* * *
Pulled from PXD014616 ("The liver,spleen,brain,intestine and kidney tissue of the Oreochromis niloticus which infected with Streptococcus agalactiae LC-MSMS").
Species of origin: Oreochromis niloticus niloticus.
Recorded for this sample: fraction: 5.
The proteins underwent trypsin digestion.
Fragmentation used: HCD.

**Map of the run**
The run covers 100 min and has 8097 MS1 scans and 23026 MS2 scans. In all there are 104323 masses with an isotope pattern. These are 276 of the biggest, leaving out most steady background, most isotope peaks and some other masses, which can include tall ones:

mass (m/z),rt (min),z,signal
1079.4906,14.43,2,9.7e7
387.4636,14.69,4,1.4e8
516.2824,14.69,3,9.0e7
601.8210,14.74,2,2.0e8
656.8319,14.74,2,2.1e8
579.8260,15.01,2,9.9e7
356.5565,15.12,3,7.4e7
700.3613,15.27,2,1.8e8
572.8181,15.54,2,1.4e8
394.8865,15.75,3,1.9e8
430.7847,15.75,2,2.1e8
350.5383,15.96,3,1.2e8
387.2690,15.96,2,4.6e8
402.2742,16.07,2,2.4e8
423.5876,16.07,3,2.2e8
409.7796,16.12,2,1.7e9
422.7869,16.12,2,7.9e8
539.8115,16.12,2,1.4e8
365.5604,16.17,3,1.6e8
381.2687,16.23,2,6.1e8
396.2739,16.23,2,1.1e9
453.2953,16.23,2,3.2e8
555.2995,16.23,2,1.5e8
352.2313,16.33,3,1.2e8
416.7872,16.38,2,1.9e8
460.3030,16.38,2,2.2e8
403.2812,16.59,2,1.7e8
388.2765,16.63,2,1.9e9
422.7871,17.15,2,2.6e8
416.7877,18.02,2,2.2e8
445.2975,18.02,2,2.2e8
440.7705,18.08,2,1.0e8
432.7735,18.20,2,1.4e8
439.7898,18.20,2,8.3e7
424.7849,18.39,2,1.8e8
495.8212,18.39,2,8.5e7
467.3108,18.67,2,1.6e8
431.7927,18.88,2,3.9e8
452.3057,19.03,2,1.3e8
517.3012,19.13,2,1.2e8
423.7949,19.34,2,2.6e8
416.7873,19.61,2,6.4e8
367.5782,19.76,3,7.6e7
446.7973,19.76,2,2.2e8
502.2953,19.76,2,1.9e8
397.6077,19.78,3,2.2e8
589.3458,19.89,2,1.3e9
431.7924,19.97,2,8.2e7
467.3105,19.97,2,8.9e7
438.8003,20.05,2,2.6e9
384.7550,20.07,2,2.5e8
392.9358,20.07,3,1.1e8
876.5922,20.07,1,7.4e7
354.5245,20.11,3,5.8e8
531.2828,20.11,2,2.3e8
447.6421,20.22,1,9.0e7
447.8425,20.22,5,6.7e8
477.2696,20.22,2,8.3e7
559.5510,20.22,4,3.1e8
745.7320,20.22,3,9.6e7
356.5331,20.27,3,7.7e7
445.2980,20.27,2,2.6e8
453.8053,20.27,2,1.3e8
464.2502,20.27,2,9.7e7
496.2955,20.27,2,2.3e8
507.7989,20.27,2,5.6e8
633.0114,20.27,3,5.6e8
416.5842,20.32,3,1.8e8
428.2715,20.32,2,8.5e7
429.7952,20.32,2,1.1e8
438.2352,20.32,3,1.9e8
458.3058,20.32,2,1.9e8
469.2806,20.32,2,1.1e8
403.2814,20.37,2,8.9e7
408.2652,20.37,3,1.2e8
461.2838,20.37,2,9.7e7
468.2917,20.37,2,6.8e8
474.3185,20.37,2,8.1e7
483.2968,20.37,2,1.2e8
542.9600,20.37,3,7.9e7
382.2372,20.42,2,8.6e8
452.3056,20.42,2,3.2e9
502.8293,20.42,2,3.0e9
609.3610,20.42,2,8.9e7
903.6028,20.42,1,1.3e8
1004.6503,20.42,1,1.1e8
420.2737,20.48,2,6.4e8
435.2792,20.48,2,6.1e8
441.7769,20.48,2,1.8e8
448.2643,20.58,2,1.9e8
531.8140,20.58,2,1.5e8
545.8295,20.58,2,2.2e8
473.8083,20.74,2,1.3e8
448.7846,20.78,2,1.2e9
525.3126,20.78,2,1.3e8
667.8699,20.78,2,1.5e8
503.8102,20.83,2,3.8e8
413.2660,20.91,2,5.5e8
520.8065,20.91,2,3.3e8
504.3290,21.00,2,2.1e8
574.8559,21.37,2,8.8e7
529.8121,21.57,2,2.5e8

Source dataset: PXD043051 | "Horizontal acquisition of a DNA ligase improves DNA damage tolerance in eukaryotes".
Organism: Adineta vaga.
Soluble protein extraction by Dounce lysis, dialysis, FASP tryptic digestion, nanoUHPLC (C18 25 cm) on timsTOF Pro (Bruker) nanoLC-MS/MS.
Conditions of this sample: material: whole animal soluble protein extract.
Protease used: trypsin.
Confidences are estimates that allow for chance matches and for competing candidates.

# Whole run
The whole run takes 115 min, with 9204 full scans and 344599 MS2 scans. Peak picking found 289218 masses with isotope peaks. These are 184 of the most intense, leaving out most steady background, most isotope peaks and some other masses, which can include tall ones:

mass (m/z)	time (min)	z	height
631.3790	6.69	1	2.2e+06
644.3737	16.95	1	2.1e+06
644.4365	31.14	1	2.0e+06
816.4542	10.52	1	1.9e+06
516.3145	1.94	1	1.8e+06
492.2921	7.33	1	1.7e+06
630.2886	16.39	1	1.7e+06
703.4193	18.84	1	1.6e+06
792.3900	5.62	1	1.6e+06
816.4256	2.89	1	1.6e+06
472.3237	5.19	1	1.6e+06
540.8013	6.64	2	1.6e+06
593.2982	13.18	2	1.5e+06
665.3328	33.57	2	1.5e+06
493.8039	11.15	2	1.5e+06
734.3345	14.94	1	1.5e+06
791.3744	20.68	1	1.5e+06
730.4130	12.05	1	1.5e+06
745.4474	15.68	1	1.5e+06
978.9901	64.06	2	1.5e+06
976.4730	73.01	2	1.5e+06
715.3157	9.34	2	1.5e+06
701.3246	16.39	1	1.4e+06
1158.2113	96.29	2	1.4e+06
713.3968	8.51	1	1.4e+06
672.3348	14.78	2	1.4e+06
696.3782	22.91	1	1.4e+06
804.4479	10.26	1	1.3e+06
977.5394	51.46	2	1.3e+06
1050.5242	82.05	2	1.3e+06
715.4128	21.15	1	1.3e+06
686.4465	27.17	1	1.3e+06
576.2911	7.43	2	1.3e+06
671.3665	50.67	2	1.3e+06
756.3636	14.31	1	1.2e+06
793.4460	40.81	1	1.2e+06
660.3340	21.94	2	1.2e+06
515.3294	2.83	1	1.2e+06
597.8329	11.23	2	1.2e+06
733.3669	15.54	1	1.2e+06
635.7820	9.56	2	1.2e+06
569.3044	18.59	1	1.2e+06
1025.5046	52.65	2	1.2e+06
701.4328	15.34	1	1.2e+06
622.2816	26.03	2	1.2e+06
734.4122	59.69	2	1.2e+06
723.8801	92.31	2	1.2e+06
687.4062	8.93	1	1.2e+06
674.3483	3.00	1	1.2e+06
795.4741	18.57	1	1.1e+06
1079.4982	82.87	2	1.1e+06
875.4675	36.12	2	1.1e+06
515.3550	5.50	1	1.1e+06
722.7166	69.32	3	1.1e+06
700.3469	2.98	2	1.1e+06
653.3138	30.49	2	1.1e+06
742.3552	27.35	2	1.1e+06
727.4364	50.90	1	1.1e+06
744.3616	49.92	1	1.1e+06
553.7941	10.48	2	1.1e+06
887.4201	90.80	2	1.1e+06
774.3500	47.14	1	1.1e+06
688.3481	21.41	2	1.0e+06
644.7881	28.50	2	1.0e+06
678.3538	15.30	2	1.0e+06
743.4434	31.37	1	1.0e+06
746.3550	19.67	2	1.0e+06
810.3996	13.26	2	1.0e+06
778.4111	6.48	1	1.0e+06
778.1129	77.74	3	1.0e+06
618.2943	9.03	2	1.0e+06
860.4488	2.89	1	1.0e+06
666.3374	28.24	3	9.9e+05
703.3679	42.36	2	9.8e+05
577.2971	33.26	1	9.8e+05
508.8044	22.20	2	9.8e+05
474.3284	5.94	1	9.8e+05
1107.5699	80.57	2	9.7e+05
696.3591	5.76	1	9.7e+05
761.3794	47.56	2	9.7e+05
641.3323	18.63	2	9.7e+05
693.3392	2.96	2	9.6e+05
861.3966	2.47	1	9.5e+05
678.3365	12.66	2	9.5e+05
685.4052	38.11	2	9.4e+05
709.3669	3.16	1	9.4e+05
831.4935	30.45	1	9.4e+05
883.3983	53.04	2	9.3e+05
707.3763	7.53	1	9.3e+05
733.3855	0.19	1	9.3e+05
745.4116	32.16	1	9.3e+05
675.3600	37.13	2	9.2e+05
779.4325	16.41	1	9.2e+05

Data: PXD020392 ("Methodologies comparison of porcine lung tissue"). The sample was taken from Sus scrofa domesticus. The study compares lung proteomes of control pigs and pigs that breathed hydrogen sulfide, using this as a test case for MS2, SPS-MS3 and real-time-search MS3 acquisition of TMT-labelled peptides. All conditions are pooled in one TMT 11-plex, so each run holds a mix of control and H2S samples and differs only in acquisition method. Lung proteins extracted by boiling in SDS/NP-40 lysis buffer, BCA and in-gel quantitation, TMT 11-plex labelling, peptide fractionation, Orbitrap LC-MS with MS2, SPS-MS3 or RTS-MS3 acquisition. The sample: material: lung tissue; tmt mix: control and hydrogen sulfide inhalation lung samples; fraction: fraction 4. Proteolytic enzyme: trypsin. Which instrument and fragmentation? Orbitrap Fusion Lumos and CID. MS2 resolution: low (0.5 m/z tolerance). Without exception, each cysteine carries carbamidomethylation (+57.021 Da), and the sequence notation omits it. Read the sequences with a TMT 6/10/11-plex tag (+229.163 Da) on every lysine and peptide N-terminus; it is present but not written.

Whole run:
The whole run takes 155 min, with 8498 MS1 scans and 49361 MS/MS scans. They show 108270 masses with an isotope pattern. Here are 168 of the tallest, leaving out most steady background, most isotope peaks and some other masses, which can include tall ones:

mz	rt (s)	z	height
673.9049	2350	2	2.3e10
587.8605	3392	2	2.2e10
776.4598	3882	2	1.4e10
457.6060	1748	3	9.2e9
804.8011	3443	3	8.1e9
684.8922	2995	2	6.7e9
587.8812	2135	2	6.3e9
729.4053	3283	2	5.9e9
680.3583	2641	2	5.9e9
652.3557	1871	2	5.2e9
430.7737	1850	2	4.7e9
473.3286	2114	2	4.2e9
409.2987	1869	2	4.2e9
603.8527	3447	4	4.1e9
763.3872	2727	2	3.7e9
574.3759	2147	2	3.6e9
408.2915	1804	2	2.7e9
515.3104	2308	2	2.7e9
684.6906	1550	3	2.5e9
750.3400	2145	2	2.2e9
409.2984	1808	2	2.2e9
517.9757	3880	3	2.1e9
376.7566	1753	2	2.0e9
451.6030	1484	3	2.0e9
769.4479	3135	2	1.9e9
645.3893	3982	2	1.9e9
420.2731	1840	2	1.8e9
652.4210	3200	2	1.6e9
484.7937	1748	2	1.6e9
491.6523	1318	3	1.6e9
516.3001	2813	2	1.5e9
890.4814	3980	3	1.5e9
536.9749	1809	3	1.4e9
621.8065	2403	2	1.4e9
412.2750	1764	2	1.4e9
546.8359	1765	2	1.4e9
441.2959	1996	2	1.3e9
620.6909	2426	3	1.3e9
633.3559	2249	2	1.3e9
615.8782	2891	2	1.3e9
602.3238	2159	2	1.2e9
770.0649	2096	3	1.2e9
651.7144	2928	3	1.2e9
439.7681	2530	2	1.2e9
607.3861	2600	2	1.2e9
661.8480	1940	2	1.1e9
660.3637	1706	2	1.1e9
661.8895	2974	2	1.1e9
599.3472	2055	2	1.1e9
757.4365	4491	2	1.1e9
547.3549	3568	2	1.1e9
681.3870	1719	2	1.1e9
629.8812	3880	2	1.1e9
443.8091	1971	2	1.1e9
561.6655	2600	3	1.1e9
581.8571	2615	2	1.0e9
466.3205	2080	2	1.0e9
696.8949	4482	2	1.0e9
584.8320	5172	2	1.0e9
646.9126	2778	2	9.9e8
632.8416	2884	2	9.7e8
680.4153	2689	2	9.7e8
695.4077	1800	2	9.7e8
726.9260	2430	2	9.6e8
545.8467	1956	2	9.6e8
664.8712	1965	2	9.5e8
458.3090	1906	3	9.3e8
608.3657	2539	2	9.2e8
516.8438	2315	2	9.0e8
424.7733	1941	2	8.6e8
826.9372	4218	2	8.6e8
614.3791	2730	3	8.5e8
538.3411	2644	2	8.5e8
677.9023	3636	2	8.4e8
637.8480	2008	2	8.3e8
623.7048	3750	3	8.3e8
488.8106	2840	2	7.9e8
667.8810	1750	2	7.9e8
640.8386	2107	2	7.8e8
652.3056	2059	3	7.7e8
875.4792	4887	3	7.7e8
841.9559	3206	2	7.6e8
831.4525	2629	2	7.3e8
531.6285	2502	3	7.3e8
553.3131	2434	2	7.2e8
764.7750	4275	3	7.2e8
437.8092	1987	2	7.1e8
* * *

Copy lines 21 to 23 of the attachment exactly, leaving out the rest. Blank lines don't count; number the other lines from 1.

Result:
387.2690,15.96,2,4.6e8
402.2742,16.07,2,2.4e8
423.5876,16.07,3,2.2e8